The evidence, taken in the strongest possible manner in favor of appellants, shows that appellee had invited appellants to take a trip with him from Yuma to Calexico, California. As soon as they got fifteen or twenty miles out of Yuma, appellee began driving at the rate of about fifty-five to sixty-five miles per [40 Ariz. 99] hour. Appellants objected most strenuously to this high rate of speed, and appellee promised
to slow up, and did so, but in a few miles again began speeding. Between Yuma and Calexico this same performance was repeated at least two or three times -- appellee speeding up, appellants objecting, appellee slowing down for a short time, and again speeding up over the objection of appellants. Appellee's father and another guest were also in the car, and they, too, protested. Shortly after leaving Calexico on the return trip, the same thing began again, appellee speeding up, appellants or some of the other inmates of the car objecting to the excessive speed with the result that appellee would for a short time lessen his speed and then again increase it. Some eight or ten miles out of El Centro, on the return trip, and while the automobile was running at a high rate of speed, it burst into flames, ran off the road, and overturned, injuring appellants.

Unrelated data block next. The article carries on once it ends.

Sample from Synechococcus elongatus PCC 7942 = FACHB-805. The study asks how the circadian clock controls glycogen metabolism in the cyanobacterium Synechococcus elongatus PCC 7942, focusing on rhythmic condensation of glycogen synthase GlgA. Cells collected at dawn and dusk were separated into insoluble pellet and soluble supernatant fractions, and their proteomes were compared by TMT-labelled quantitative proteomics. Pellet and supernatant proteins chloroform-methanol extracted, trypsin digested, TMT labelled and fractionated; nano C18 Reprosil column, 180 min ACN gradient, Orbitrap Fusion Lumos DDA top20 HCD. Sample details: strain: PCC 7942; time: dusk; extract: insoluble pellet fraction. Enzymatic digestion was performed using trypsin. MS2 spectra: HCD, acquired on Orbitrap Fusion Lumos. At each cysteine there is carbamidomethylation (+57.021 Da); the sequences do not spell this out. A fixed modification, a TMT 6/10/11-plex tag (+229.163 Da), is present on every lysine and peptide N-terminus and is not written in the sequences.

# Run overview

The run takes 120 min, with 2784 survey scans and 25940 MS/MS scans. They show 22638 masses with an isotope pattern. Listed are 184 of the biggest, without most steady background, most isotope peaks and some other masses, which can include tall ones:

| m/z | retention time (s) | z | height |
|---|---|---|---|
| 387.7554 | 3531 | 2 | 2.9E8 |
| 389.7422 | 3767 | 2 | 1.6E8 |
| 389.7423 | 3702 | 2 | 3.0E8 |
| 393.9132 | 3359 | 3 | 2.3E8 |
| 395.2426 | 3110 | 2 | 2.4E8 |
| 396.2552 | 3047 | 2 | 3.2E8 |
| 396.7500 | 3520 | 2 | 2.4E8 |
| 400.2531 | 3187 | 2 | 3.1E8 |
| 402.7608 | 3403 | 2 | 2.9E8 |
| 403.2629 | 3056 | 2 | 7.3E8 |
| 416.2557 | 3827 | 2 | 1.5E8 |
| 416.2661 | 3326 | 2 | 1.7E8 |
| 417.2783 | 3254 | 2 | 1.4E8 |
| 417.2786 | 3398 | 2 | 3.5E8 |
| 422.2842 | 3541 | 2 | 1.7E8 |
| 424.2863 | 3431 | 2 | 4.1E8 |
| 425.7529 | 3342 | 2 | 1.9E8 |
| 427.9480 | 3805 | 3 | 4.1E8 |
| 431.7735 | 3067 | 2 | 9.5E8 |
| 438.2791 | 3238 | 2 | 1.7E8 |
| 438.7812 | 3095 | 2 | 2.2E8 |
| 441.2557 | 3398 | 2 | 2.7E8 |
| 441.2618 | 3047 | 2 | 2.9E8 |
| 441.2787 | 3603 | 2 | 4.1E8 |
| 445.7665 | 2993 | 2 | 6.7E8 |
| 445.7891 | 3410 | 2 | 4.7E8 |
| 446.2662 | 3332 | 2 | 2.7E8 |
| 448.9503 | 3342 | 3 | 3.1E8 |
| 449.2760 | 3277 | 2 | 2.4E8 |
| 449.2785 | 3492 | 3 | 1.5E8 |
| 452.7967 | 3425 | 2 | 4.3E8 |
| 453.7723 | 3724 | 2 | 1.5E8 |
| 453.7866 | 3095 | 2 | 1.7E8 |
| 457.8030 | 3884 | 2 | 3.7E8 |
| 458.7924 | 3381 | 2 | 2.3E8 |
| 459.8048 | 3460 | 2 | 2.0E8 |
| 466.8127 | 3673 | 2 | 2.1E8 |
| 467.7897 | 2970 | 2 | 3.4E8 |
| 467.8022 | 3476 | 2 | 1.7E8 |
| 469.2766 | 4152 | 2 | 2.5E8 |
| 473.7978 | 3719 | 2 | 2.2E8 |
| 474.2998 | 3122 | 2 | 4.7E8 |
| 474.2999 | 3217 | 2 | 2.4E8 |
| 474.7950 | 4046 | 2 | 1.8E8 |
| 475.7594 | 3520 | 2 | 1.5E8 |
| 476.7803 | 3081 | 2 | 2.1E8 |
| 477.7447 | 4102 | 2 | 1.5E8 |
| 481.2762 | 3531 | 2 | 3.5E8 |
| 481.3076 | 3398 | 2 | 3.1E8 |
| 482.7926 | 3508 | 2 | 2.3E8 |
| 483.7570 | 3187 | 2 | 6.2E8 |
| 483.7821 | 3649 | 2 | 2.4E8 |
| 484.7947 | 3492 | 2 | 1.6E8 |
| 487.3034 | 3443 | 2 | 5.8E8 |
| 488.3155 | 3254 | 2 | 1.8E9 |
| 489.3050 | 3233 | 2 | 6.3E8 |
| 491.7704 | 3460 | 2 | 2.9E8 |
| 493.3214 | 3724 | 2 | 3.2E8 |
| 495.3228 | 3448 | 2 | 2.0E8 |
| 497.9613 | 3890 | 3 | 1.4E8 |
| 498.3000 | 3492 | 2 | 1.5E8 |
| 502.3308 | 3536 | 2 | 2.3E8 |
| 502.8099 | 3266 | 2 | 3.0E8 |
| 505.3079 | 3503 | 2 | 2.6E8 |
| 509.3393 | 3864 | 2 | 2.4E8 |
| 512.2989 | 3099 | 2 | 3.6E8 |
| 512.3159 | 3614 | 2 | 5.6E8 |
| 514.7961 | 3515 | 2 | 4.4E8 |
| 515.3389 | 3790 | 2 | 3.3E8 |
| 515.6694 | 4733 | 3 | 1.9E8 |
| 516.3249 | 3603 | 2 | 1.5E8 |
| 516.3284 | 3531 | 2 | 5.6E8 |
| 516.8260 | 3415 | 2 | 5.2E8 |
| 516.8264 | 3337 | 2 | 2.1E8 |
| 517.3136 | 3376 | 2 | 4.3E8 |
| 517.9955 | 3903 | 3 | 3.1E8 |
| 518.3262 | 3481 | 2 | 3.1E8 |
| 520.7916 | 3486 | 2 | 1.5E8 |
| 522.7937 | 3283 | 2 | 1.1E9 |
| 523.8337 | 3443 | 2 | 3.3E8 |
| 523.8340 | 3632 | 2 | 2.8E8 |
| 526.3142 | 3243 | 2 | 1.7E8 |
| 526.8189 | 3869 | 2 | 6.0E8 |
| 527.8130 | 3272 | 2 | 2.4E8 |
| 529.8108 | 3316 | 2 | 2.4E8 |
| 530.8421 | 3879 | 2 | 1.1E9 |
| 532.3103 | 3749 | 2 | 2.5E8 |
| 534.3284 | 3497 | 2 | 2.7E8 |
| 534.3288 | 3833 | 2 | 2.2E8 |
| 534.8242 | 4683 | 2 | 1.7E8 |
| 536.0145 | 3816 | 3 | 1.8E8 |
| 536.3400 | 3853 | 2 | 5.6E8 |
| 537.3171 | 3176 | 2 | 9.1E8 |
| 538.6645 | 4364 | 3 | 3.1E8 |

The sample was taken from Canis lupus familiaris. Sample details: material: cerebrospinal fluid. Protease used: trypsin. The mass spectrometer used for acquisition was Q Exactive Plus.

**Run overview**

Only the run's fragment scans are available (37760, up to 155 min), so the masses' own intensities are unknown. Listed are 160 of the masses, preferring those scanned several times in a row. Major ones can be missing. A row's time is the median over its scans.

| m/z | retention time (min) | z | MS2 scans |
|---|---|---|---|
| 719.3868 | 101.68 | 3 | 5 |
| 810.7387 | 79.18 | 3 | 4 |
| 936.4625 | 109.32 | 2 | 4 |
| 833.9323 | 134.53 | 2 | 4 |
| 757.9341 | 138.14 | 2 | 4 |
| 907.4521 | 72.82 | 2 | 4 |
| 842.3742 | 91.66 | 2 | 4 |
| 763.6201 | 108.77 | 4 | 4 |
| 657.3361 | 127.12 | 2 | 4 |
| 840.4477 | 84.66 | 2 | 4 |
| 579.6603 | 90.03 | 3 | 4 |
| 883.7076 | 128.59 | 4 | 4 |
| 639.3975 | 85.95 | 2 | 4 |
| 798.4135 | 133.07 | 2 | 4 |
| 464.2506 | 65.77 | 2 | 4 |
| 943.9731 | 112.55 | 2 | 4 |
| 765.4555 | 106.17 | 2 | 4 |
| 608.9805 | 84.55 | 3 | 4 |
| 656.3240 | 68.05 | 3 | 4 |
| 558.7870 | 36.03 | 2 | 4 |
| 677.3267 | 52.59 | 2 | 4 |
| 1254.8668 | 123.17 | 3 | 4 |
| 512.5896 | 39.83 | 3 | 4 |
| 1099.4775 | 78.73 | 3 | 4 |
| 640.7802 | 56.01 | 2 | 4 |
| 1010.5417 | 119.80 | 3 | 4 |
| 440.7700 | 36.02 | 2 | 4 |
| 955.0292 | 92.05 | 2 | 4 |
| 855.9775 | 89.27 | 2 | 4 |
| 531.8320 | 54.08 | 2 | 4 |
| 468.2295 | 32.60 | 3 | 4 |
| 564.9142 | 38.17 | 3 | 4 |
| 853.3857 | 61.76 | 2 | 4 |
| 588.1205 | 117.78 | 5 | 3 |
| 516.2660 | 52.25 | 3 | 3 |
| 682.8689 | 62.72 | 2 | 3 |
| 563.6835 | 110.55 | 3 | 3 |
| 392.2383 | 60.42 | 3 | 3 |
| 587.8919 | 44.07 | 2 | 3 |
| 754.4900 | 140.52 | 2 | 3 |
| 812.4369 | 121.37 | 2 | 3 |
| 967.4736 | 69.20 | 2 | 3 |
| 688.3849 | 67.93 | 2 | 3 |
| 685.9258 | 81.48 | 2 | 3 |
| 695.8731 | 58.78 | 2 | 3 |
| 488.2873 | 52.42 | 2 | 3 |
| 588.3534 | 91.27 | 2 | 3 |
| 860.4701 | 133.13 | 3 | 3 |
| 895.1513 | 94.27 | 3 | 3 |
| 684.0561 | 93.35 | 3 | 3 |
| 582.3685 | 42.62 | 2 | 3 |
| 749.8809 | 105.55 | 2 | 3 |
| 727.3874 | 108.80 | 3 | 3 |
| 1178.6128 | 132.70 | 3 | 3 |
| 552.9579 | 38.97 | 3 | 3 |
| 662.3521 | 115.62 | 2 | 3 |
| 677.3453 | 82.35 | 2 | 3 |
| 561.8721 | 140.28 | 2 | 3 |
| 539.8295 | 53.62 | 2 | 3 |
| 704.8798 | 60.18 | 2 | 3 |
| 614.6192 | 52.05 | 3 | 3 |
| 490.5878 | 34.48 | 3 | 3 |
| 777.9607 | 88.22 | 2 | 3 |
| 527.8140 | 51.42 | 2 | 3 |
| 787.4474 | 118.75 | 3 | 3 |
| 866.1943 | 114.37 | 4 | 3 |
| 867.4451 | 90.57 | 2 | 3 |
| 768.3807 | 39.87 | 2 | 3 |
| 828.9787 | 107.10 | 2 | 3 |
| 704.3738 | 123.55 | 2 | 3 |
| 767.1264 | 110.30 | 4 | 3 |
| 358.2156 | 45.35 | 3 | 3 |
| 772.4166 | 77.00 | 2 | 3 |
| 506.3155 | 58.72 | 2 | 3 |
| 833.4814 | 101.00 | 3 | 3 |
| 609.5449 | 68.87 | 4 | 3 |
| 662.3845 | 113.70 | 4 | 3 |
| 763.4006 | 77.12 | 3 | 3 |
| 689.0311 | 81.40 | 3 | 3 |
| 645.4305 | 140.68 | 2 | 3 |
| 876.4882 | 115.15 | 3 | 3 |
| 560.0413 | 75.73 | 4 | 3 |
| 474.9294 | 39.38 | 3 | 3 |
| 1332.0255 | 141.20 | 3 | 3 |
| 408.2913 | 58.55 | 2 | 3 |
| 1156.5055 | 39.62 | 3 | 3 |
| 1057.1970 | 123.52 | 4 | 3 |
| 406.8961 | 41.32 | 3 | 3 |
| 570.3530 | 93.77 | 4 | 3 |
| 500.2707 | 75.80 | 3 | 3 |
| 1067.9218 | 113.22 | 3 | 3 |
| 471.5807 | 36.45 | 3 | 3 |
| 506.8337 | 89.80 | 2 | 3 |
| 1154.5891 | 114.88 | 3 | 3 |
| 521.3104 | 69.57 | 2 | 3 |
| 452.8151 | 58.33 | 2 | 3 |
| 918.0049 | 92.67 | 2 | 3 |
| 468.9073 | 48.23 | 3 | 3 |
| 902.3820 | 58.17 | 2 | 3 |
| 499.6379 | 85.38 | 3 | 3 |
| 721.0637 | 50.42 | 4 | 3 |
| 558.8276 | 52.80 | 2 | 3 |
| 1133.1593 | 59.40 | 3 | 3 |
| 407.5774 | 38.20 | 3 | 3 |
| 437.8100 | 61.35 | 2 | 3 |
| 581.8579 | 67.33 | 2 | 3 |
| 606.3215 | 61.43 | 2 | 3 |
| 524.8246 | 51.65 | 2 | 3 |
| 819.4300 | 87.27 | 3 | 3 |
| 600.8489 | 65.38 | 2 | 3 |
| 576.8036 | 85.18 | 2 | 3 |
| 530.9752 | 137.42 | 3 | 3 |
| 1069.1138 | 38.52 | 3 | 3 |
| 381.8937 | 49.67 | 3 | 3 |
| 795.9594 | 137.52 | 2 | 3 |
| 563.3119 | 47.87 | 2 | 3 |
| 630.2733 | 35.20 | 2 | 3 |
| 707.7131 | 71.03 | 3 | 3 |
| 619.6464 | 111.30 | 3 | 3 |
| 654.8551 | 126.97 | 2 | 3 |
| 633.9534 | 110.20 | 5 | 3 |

The accident occurred in the state of California, and, while an action of this nature is transitory, and since Maricopa county was the residence of appellee, the superior court of such county had jurisdiction thereof, the liability of appellee should be determined, not by the law of Arizona, but by that of California. This is true as to the right of recovery for negligence. Hall v. Hamel, 244 Mass. 464, 138 N.E. 925; 45 C.J. 1046. It is also true as to the defense of contributory negligence. Central Vermont R. Co. v. White, 238 U.S. 507, Ann. Cas. 1916B 252, 59 L.Ed. 1433, 35 S.Ct. 865; Keane Wonder Mining Co. v. Cunningham, (C.C.A.) 222 F. 821; Caine v. St. Louis & S.F.R. Co., 209 Ala. 181, 32 A.L.R. 793, 95 So. 876; Long v. Atlantic Coast Line R. Co., (C.C.A.) 238 F. 919; Riley v. Kansas City Southern Ry. Co., 256 Mo. 596, 165 S.W. 1043. For this reason it is unnecessary that we consider whether the provisions [40 Ariz. 100] of article 18, section 5, of the Constitution of Arizona would apply to an accident occurring under these circumstances within the state of Arizona.
The courts of California have had before them repeatedly the question as to the duty of a guest riding in an automobile when the driver is clearly guilty of negligence. The rule prevailing in that state is stated by the court in Curran v. Earle C. Anthony, Inc., 77 Cal.App. 462, 247 P. 236, as follows:
"The duty of a passenger to remonstrate against excessive speed or to withdraw from the vehicle, a reasonable opportunity therefor being afforde, is not absolute, the question whether by failing to do either he is wanting in ordinary care being dependent upon the circumstances of the particular case. Dowd v. Atlas T. & A. Service Co.,187 Cal. 523, 202 P. 870. While one who knows, or should know, that the driver is carelessly operating the car must use ordinary care for his own safety, and it is incumbent upon him to take proper steps for his own protection, still whether by failing to protest against the course being pursued by the driver, or to leave the vehicle, constituted a want of ordinary care which proximately contributed to his injuries was a question of fact to be submitted to the jury, unless from the evidence but one conclusion might reasonably be drawn.Nichols v. Pacific Elec. Co.,178 Cal. 630, 17 ...